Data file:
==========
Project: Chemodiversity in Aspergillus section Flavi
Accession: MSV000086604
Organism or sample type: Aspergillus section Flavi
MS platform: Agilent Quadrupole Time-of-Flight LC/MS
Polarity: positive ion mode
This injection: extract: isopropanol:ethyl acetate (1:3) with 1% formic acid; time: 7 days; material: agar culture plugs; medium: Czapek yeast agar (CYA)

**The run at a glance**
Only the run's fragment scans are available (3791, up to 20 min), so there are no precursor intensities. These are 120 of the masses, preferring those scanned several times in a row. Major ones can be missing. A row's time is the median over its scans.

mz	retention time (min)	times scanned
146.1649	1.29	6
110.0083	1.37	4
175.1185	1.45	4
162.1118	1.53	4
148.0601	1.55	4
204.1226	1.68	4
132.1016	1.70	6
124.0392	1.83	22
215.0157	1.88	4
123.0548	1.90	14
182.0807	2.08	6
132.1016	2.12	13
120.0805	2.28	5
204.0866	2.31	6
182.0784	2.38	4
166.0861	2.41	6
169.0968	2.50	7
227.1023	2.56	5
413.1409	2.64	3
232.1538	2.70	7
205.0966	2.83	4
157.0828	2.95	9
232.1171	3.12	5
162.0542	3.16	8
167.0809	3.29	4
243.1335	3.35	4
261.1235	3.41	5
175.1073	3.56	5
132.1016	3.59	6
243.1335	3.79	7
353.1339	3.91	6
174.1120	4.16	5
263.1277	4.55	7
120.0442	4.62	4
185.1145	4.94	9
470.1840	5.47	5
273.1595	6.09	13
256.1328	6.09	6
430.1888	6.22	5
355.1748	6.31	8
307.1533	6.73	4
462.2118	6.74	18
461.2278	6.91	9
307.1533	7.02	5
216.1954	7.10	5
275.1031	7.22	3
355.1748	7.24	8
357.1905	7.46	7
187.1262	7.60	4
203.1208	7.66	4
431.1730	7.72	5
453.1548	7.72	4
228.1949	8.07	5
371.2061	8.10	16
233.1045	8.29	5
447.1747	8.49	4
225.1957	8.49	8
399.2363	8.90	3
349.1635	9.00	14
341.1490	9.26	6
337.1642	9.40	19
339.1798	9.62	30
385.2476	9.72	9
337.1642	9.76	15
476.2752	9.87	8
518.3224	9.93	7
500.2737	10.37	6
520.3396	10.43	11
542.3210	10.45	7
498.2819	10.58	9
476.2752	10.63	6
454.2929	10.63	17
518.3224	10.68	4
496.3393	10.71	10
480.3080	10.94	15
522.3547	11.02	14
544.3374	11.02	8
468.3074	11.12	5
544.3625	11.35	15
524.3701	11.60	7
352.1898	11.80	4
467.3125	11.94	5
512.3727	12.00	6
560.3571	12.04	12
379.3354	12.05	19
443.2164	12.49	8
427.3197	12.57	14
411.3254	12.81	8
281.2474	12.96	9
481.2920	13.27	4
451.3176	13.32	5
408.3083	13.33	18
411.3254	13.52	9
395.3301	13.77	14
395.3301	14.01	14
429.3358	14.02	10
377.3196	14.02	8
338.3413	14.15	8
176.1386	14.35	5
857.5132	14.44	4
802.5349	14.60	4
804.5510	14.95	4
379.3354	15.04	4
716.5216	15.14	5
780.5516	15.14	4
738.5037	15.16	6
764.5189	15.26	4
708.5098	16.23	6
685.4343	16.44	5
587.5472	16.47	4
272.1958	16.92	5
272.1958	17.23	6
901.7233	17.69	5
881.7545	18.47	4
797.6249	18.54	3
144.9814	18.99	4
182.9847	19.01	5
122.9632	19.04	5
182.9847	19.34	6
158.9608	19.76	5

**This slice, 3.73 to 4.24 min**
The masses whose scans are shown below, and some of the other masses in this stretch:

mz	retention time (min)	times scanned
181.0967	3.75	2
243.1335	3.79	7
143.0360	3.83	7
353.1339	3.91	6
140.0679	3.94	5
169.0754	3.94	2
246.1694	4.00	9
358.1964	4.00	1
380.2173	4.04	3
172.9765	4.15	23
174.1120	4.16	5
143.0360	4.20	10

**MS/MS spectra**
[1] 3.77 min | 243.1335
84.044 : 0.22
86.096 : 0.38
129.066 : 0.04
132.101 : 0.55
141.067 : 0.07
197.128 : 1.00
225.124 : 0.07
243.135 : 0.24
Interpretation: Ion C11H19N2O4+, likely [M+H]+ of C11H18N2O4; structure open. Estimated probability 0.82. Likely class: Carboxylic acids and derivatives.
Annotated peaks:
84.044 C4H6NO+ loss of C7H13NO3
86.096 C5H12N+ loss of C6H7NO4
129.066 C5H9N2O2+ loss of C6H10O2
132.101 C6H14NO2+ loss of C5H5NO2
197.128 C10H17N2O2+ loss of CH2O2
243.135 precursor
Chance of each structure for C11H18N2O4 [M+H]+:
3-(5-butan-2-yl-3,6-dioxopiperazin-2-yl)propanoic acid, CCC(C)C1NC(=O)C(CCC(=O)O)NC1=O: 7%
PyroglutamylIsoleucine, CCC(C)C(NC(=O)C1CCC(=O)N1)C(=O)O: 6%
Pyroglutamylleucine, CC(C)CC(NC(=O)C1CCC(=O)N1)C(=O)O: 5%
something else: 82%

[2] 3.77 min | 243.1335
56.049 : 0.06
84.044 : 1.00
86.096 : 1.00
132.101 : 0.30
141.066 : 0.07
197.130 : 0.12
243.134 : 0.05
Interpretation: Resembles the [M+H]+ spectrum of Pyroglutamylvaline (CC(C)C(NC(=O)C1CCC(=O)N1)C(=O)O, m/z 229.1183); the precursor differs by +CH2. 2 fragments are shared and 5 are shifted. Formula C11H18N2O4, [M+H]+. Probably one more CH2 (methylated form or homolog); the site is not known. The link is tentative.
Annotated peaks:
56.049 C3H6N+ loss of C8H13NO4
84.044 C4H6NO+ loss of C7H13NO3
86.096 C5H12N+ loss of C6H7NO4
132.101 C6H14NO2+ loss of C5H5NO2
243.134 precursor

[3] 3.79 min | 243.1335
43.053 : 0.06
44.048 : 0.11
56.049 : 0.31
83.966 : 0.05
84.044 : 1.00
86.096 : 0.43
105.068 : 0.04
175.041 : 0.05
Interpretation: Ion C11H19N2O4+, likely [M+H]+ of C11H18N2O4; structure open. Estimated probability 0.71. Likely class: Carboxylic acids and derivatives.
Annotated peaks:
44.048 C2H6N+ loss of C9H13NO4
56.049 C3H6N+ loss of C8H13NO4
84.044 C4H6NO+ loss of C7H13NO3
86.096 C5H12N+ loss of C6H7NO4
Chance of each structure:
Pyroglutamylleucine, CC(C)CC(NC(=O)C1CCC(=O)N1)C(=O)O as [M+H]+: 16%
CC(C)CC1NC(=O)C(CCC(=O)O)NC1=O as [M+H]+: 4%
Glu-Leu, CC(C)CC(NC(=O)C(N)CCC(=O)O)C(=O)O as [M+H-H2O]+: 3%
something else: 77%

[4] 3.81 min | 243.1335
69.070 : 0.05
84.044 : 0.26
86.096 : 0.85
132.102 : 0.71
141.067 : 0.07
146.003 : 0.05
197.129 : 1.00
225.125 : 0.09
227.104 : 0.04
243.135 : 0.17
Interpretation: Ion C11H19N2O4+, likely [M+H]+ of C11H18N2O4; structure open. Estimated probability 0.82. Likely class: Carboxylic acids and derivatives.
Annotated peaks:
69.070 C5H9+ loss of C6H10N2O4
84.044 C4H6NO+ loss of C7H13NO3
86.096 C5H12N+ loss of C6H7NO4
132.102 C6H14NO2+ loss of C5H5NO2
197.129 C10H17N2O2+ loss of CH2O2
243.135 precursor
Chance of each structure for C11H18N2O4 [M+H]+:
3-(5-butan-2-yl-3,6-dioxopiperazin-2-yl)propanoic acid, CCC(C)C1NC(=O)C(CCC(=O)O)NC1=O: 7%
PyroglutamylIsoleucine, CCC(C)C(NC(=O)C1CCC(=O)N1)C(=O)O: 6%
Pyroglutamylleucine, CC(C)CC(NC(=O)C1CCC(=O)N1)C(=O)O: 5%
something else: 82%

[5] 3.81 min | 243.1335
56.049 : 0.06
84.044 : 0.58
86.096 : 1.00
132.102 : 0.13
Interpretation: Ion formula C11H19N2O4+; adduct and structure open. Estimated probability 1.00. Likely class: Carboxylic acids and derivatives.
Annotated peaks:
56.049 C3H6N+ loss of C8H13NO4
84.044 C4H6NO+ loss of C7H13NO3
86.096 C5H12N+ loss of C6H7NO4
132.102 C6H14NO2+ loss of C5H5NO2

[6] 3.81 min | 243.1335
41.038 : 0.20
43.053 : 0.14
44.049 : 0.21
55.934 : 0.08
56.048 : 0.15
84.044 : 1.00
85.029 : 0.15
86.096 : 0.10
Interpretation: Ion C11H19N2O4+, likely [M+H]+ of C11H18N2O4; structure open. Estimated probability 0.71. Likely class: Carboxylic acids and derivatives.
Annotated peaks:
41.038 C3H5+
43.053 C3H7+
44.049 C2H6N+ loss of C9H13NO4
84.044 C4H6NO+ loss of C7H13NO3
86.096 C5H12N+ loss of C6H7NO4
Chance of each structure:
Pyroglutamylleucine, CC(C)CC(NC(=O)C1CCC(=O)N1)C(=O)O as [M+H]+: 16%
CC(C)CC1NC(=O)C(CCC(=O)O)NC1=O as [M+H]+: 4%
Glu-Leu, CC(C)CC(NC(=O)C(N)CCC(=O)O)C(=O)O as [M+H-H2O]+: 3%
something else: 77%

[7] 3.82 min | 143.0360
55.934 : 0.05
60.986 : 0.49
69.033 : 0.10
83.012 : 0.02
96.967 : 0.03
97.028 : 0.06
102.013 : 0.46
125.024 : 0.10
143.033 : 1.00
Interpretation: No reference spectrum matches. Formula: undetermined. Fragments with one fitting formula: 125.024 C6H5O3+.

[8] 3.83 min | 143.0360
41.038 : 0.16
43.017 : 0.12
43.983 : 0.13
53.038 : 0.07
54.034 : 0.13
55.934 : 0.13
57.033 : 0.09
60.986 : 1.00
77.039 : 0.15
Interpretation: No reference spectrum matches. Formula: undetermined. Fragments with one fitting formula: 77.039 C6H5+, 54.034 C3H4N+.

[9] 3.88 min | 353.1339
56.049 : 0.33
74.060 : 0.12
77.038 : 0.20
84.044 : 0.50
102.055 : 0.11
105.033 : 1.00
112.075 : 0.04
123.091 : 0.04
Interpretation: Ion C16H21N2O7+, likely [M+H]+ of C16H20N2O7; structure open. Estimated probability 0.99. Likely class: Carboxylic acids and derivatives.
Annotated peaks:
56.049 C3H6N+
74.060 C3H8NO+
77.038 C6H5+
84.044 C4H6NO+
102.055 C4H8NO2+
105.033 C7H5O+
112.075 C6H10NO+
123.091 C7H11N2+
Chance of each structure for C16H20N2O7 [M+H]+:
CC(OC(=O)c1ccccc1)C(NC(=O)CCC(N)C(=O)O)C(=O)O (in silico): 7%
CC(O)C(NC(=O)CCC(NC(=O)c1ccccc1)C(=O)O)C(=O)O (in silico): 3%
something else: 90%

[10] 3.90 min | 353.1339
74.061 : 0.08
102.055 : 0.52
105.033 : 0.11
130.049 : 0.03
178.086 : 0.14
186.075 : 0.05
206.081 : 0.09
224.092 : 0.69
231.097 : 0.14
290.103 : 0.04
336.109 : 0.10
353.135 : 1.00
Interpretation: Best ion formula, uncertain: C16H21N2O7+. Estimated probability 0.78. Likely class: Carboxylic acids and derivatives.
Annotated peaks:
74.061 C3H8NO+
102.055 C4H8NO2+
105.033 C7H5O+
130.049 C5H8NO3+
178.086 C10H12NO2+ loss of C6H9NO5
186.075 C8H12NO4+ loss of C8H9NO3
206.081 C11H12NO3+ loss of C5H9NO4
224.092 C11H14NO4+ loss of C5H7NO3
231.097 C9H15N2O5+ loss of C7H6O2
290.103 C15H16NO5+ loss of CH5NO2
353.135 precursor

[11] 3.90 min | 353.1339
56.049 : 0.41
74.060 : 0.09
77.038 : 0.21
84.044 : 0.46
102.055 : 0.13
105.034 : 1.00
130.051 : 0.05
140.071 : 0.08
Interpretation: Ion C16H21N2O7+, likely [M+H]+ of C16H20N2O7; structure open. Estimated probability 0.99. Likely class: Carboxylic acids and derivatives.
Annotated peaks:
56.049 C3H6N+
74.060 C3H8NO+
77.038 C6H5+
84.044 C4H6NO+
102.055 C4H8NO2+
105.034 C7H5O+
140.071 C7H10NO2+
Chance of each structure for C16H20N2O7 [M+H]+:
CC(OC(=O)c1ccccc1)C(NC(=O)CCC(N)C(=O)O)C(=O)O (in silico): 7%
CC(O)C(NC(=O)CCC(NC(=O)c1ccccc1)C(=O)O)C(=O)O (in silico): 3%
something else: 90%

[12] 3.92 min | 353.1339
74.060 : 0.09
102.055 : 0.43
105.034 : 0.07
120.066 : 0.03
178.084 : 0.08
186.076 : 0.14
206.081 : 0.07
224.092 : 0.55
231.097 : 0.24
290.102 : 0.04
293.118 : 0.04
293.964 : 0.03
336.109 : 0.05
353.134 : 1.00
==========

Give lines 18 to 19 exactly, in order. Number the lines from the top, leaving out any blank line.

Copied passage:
215.0157	1.88	4
123.0548	1.90	14